CU Social Psychology professor Angel Bryan had some of her exercise and mental health research mentioned in the current issue of Newsweek. Though Angela is never mentioned by name (nor is any other researcher whose work is referred to in the article), the University of Colorado is, and trust us, it’s her research. Read the online version of the article.
CU Clinical Psychology professor Sona Dimidjian was awarded a Junior Faculty Development Award by CU-Boulder’s Council on Research and Creative Work (CRCW). More info upcoming.
Graduating Senior Megan Lipsett was named the Outstanding Graduate from the College of Arts and Sciences for the Fall 2006 graduation. She graduated Summa Cum Laude with a degree in psychology. Her honors thesis was completed under the direction of Tim Curran. There is more information on the CU-Boulder Honors Program page.
CU Psychology Behavioral Neuroscience Professor Linda Watkins has been named a CU system Distinguished Professor, one of the rarest University of Colorado honors. Check out the CU press release.
CU Social Psychology Professor Charles “Chick” Judd received an honorary degree, Docteur honoris causa, from the Université catholique de Louvain in Louvain-la-Neuve, Belgium. Check out the official announcement and a picture from the ceremony.
CU Cognitive Psychology Professor Tim Curran was awarded a Faculty Fellowship for the 2007–08 academic year. The fellowships were created to acknowledge research excellence and allow faculty to devote a year to research projects as an alternative to sabbatical semesters. These fellowships are given to a select number of faculty members annually by the Graduate School’s Council on Research and Creative Work (CRCW).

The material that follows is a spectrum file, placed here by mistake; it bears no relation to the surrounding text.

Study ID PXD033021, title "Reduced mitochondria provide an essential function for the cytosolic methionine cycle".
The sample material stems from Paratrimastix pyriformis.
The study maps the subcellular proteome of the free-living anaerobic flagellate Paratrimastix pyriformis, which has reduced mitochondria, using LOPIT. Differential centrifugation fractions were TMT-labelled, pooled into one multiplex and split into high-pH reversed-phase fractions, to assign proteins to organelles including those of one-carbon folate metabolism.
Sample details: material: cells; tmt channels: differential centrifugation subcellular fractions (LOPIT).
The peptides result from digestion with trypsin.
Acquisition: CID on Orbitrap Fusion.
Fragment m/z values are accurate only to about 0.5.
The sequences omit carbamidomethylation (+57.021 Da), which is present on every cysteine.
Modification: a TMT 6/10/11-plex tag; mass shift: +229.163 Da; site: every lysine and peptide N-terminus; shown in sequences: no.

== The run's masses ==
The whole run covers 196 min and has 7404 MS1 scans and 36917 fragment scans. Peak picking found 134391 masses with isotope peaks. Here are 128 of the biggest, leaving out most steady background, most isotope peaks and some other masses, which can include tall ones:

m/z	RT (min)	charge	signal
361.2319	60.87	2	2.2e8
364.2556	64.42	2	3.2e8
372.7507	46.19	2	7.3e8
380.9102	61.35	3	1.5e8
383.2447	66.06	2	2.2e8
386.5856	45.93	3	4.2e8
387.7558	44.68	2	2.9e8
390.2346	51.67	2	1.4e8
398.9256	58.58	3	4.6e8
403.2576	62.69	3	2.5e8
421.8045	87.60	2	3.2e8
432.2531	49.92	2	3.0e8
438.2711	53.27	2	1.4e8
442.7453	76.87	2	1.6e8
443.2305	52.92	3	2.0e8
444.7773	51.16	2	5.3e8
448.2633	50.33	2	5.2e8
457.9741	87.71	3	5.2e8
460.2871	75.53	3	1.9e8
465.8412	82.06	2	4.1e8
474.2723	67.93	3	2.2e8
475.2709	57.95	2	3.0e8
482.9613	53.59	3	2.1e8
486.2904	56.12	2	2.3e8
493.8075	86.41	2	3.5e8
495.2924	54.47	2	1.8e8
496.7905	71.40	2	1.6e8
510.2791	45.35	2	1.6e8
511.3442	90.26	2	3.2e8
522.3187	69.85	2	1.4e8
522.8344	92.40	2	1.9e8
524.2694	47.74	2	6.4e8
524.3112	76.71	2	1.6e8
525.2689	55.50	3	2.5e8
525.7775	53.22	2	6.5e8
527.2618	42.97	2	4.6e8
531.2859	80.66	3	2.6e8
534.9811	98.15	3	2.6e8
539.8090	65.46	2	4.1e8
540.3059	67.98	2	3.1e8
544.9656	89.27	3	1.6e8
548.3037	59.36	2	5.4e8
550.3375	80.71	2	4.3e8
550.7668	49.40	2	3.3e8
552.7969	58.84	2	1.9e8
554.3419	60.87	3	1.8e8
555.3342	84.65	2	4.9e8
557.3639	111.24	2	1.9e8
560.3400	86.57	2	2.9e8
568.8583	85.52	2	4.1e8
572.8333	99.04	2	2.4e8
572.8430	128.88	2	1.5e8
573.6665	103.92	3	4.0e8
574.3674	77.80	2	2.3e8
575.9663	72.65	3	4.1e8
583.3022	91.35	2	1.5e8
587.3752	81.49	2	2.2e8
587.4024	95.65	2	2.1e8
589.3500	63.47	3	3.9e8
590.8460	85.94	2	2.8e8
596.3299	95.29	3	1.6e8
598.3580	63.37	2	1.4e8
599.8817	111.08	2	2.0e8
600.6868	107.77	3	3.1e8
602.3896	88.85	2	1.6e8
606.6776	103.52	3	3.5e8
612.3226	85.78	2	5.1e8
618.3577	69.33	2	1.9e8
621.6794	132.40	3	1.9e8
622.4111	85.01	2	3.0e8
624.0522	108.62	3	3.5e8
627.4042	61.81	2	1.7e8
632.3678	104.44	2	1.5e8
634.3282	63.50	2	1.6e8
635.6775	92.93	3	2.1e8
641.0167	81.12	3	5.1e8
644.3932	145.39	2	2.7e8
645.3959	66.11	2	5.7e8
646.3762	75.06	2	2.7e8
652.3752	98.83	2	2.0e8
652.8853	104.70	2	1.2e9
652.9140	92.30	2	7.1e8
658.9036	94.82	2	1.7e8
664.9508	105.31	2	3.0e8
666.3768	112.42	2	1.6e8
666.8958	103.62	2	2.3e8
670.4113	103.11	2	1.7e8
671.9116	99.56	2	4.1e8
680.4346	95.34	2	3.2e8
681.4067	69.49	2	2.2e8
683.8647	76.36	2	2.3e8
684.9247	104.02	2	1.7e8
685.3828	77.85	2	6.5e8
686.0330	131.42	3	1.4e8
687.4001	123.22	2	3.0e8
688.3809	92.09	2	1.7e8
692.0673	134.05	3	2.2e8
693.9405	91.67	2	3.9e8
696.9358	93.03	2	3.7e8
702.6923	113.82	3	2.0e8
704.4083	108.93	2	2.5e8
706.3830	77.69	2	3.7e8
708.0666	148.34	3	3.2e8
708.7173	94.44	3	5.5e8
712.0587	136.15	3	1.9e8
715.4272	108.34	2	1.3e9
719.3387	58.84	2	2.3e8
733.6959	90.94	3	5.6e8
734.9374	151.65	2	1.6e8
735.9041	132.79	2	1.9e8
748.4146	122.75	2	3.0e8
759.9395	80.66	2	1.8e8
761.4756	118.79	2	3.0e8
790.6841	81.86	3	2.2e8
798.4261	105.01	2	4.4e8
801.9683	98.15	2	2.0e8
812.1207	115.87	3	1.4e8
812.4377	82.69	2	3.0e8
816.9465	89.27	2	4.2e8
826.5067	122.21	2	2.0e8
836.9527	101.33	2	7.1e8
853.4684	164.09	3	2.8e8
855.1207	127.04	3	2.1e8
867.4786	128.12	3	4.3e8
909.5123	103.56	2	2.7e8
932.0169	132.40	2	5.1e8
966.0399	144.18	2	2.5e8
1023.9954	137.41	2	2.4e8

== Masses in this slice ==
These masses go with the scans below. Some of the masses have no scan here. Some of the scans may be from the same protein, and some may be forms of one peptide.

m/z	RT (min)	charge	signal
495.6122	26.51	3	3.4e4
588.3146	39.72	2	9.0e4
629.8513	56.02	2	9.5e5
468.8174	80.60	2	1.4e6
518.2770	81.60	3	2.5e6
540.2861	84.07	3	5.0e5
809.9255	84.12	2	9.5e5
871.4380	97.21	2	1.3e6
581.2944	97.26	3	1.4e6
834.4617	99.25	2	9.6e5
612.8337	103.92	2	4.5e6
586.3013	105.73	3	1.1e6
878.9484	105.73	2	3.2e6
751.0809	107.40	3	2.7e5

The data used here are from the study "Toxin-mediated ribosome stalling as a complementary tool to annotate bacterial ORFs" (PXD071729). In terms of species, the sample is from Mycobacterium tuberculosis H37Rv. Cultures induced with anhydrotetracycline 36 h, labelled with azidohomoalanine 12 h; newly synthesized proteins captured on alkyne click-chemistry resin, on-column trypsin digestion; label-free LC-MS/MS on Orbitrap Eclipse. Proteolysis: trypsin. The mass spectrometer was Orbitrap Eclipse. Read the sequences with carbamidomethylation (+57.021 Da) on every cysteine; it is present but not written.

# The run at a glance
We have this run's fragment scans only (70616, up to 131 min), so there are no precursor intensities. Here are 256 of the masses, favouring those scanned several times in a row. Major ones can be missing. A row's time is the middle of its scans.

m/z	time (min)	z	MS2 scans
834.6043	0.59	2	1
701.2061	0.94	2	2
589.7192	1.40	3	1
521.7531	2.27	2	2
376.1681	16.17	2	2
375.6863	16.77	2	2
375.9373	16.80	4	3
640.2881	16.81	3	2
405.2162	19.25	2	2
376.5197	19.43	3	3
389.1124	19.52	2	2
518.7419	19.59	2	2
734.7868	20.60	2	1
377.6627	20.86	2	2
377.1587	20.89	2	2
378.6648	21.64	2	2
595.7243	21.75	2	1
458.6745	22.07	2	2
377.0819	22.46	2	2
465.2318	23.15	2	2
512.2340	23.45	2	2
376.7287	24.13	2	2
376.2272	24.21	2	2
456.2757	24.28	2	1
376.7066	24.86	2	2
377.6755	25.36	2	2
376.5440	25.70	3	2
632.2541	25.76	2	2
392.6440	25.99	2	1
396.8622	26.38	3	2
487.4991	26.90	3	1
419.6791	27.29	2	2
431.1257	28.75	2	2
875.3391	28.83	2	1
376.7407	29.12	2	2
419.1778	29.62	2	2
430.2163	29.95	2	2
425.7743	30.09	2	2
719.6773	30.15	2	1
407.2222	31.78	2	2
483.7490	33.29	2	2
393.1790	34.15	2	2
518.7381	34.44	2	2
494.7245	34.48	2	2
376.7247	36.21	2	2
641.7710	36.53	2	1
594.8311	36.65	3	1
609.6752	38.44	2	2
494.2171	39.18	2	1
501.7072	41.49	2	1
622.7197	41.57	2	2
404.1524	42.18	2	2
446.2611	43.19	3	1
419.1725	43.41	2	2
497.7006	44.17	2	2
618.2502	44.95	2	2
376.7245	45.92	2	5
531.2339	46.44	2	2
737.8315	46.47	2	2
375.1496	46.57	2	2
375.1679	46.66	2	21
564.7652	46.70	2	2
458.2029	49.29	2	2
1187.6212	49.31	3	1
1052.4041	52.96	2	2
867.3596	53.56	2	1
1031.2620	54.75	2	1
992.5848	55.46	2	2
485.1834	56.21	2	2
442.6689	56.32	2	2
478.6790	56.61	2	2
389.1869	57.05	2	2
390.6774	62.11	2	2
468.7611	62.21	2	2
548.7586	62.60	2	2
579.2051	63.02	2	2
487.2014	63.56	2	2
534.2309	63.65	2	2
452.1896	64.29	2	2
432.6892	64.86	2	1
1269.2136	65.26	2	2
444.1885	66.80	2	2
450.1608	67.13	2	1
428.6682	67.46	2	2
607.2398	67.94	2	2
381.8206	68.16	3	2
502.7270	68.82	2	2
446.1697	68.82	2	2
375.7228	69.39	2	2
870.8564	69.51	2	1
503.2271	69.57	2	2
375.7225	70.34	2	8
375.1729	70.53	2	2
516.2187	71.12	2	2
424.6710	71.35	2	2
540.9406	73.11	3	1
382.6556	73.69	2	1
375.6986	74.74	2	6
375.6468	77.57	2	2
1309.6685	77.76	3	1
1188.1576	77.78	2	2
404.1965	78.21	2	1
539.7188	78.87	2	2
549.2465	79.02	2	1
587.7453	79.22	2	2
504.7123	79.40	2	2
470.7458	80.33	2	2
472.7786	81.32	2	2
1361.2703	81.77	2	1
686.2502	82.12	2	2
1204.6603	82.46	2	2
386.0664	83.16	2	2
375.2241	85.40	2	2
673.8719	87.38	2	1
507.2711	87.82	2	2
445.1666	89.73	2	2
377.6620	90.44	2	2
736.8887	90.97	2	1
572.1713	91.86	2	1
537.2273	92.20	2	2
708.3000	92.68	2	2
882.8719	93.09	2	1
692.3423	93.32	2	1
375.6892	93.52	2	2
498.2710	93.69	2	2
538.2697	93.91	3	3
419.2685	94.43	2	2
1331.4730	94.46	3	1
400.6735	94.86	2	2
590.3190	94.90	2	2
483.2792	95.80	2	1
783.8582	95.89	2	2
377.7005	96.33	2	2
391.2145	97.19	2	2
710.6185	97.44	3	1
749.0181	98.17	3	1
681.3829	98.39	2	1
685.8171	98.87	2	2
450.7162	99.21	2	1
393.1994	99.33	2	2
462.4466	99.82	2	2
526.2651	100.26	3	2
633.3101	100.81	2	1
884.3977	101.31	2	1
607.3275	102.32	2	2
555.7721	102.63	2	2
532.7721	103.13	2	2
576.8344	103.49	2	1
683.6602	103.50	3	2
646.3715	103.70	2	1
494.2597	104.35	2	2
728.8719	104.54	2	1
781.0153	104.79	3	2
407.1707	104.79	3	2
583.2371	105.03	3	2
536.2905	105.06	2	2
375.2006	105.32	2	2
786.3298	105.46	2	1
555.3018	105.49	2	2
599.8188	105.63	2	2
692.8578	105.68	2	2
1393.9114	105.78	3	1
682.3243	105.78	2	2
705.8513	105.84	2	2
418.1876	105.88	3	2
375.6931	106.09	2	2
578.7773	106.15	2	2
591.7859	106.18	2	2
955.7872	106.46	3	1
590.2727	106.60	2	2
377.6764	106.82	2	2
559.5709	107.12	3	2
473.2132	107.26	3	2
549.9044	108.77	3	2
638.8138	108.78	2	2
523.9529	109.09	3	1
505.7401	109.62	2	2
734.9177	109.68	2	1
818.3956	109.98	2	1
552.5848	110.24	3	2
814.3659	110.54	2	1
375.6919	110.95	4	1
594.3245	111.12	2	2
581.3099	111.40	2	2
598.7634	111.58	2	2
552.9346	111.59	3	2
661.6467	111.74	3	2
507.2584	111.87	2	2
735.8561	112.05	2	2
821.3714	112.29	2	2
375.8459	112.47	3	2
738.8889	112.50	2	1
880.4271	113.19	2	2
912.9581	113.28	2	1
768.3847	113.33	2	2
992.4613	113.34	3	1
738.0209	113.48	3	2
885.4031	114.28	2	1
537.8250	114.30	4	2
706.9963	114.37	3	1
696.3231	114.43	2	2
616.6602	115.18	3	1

CU Cognitive Psychology Professor Randy O’Reilly is the sole author of an article published in Science. The article discusses how biologically based computational models can inform our understanding of high-level cognitive processes, in part by integrating the information resulting from analog vs. digital forms of computation. Read the article online.
CU Cognitive Psychology Professor and Director of ICS, Marie Banich, has been awarded a Fulbright Senior Research Award to collaborate with researchers in Italy examining the neural architecture and time course of how people focus their attention. Read more about the research and the award in the CU press release.
Newly hired CU Social Psychology Professor Geoffrey Cohen was the lead author on an article published in Science. The research addressed how reducing the stress resulting from negative stereotypes narrowed significantly the racial achievement gap between African-Americans and nonminority students. Read the article online.